In 2015, writer Anthony McCarten was brought on to write the script. Then, in 2016, Rami Malek finally, officially, joined the cast as Mercury, with director (and alleged abuser) Bryan Singer on board to direct.
On-set drama, 2017
Pre-production began in London in July 2016, with both Singer and Malek still attached. Malek reportedly worked with a movement coach and a dialect coach to mimic Mercury’s mannerisms and way of speaking, according to Rolling Stone. He was also fitted with prosthetic teeth to match Mercury’s overbite.
But, once filming was underway, news of on-set drama quickly began to leak out. In December 2017, Fox halted production of the movie and released a statement saying, “Twentieth Century Fox Film has temporarily halted production on Bohemian Rhapsody due to the unexpected unavailability of Bryan Singer,” according to the Hollywood Reporter.
Apparently Singer “failed to return to set after the Thanksgiving holiday break,” sparking conversations about replacing him. A rep for Singer reportedly blamed his absence on “a personal health matter concerning Bryan and his family,” but unnamed “insiders” told the Reporter that Malek and others were getting fed up with Singer’s behavior on set.
Later that same month, the studio announced that it was firing Singer from the film. According to the Hollywood Reporter, Singer’s on-set tension included a fight with Malek that escalated to the point of “Singer throwing an object.”
In a statement from Singer, he seemed to dismiss the reports, saying, “Rumors that my unexpected departure from the film was sparked by a dispute I had with Rami Malek are not true. While, at times, we did have creative differences on set, Rami and I successfully put those differences behind us and continued to work on the film together until just prior to Thanksgiving.” Director Dexter Fletcher, who had previously been attached to the project, was brought on to replace Singer. Despite this, Singer still retains a director’s credit on the film.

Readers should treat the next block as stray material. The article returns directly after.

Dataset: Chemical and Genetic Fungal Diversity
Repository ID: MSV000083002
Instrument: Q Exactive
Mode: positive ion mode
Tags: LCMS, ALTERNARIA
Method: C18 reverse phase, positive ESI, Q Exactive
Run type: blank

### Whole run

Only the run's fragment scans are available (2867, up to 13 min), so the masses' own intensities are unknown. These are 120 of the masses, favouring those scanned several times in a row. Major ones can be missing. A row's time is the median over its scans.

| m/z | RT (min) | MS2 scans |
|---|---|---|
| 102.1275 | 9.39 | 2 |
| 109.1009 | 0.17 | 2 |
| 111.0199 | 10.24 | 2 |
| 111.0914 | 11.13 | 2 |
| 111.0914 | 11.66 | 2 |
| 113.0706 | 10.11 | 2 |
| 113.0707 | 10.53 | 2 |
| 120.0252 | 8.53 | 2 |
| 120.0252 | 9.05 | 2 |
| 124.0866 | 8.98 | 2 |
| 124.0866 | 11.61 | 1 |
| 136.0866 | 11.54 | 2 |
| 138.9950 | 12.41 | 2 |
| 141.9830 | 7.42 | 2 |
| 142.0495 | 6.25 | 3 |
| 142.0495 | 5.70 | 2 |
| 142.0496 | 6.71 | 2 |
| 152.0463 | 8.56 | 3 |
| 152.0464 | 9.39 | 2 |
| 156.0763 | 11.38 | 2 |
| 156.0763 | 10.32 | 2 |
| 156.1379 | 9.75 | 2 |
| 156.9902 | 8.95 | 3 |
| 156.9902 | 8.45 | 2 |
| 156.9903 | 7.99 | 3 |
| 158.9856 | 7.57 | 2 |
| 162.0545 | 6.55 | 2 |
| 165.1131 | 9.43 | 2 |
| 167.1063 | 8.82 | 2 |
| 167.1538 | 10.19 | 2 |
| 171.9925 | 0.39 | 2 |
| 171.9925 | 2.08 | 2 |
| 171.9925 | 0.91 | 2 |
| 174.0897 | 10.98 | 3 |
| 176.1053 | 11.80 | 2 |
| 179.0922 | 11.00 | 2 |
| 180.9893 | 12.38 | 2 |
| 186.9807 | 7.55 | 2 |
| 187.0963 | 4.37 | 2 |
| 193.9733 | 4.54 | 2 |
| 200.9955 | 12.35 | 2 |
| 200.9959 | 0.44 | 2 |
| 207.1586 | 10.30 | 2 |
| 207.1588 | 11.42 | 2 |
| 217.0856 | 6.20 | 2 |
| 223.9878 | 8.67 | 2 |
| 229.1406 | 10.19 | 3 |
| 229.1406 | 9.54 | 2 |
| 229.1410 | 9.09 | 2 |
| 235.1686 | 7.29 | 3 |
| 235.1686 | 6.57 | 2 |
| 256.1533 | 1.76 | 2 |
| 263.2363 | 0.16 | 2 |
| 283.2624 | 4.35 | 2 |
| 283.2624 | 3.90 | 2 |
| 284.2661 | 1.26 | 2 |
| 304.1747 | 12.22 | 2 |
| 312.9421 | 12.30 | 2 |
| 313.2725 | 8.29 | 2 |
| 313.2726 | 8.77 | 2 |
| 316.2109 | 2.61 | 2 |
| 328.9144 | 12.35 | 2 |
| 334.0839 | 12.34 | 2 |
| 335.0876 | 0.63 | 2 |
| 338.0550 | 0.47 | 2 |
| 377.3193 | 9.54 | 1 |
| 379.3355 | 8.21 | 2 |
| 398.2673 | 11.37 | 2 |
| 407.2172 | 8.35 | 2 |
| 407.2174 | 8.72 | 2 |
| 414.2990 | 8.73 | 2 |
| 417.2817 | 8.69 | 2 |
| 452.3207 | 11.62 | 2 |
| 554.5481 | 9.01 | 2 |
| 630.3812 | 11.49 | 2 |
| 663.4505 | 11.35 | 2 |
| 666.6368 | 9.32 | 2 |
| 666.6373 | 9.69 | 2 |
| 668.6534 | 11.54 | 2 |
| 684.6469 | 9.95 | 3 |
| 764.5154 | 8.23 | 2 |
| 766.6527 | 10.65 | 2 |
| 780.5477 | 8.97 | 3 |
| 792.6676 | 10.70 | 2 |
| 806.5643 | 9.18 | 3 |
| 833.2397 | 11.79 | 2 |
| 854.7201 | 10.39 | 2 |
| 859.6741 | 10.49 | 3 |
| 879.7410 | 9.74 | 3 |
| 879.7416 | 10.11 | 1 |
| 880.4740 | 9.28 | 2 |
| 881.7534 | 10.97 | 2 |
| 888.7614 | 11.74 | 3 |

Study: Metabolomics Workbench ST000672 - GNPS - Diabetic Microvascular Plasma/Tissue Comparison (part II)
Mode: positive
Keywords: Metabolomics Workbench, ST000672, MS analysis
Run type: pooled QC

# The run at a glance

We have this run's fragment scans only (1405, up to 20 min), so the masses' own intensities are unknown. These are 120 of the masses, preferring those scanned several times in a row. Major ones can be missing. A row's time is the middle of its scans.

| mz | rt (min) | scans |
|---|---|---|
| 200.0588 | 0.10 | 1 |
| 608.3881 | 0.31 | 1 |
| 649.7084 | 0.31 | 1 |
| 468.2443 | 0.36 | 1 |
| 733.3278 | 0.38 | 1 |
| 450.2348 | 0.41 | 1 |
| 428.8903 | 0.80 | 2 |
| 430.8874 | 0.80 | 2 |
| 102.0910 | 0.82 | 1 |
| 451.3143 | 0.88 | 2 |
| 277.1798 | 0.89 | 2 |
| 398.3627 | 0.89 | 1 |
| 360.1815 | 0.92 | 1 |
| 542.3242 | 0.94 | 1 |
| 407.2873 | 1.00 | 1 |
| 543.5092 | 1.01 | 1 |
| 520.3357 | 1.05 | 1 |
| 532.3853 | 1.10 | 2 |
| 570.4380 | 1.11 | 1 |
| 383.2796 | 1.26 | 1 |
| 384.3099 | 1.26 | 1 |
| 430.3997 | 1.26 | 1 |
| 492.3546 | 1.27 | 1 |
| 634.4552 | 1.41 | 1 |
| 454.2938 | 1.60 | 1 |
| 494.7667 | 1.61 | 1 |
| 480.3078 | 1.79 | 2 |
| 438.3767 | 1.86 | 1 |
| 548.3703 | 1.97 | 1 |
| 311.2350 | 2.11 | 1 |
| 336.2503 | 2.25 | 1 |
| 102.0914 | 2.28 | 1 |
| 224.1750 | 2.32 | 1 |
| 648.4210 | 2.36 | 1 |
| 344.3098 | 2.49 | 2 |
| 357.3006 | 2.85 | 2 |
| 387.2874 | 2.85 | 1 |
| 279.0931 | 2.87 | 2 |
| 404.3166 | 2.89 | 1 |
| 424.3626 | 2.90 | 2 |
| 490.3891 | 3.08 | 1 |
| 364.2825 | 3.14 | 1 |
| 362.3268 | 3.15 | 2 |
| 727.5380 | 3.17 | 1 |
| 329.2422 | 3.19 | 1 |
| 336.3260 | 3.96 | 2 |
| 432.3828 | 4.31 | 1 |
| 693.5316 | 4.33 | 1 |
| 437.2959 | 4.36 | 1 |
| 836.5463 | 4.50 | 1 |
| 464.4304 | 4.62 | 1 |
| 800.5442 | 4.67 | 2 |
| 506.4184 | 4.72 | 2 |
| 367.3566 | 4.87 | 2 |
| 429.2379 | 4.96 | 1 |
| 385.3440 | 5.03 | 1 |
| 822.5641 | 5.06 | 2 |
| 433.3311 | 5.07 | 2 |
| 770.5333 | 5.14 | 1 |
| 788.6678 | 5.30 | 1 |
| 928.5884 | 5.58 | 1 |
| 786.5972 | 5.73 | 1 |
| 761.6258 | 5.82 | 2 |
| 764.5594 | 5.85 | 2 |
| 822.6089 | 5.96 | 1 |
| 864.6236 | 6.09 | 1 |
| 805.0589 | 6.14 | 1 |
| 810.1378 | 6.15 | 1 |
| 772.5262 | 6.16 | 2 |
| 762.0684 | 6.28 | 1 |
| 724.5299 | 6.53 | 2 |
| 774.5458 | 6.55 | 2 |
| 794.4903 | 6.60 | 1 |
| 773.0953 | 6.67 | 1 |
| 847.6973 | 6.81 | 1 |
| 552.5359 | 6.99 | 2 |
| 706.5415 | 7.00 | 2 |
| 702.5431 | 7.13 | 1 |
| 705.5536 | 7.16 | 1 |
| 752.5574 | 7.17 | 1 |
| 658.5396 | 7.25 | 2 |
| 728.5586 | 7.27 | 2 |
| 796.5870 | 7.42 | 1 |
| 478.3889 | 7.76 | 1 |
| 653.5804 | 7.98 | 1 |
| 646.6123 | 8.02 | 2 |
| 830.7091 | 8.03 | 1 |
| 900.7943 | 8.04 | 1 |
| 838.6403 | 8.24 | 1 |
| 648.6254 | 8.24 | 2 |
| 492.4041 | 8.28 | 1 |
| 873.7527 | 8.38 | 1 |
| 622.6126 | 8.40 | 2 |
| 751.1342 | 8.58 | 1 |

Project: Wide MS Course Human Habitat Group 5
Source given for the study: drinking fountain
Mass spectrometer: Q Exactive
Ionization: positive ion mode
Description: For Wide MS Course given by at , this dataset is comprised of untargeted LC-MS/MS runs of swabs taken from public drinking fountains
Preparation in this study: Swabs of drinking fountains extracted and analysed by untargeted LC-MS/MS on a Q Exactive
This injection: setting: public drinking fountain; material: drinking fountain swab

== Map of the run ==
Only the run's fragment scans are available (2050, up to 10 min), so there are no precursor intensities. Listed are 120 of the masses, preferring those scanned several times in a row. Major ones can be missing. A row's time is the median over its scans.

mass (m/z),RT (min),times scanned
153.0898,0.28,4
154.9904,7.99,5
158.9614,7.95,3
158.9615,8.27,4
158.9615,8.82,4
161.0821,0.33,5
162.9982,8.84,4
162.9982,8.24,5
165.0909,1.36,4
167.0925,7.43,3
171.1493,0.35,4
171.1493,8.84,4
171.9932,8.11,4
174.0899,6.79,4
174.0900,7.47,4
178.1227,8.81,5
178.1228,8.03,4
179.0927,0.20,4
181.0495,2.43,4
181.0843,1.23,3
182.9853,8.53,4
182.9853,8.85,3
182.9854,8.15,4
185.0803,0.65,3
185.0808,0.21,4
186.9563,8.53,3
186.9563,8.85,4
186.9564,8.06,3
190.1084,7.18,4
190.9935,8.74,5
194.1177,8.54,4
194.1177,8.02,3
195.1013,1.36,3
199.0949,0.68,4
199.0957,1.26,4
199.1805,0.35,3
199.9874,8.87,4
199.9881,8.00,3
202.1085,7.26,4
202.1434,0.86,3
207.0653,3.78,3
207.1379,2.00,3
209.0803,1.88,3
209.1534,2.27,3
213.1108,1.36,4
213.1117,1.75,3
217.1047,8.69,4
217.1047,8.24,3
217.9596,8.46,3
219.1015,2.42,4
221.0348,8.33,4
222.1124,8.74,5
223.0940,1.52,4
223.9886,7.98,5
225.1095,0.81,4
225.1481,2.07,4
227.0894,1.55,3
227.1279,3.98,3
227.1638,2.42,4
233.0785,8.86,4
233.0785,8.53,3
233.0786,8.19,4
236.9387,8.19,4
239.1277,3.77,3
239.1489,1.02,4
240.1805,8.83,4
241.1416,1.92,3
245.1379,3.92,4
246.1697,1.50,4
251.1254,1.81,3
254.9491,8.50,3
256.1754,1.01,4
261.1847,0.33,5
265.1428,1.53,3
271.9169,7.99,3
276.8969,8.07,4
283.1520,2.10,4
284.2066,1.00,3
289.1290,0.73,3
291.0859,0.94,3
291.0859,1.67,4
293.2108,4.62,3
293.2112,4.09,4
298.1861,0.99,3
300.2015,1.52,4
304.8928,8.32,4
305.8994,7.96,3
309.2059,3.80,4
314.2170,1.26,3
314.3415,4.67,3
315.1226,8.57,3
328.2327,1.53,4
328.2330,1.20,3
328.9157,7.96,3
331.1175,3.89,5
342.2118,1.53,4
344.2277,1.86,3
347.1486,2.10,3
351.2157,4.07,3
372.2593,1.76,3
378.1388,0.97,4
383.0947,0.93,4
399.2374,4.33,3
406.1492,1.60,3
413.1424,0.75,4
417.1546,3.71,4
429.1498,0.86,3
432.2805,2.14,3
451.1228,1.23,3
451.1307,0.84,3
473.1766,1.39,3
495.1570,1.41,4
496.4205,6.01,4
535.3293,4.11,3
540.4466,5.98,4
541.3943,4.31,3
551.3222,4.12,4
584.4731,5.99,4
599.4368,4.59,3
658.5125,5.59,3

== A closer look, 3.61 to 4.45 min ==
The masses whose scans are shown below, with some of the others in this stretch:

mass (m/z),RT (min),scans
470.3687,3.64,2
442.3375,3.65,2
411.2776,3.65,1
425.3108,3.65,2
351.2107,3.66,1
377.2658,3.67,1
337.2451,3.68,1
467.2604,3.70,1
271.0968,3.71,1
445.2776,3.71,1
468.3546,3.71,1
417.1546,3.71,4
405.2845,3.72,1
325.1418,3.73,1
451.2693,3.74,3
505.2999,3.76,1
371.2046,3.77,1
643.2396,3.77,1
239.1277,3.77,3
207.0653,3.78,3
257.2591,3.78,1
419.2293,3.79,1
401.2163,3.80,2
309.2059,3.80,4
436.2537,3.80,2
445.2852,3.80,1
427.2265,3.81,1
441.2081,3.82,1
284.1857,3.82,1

Questions of queer erasure, 2018
Even months after filming wrapped, there was drama around Bohemian Rhapsody. When the first trailer was released in May, it sparked accusations that the filmmakers had “straight-washed” Mercury, a queer icon who had serious relationships with both men and women despite never being publicly “out.”
Writer and TV producer Bryan Fuller pointed out on Twitter that the trailer seemed to include moments of romantic scenes with women but none of Malek-as-Mercury with a man. And others noticed that the official synopsis did not explicitly say that Mercury had AIDS, calling his disease instead “a life-threatening illness.”
Seemingly responding to the controversy, a new trailer was released in July, this time containing more explicit references to Mercury’s sexuality. But star Malek didn’t do much to help the cause when he was asked whether or not he thought Mercury was a gay icon in an interview with Into earlier in October.
“What’s really great about him is he never, uh, wanted to, or thought of himself as being boxed into anything,” Malek said. “He just was. ... He says, ‘I’m just me.’ So ‘icon,’ I think encompasses, whatever the way you identify, I think. If he’s an icon to one there’s no reason that it requires another adjective, as far as I see.”
Still, despite its upheavals, casting changes and controversies, Bohemian Rhapsody has chugged along. Catch it in theaters on Friday.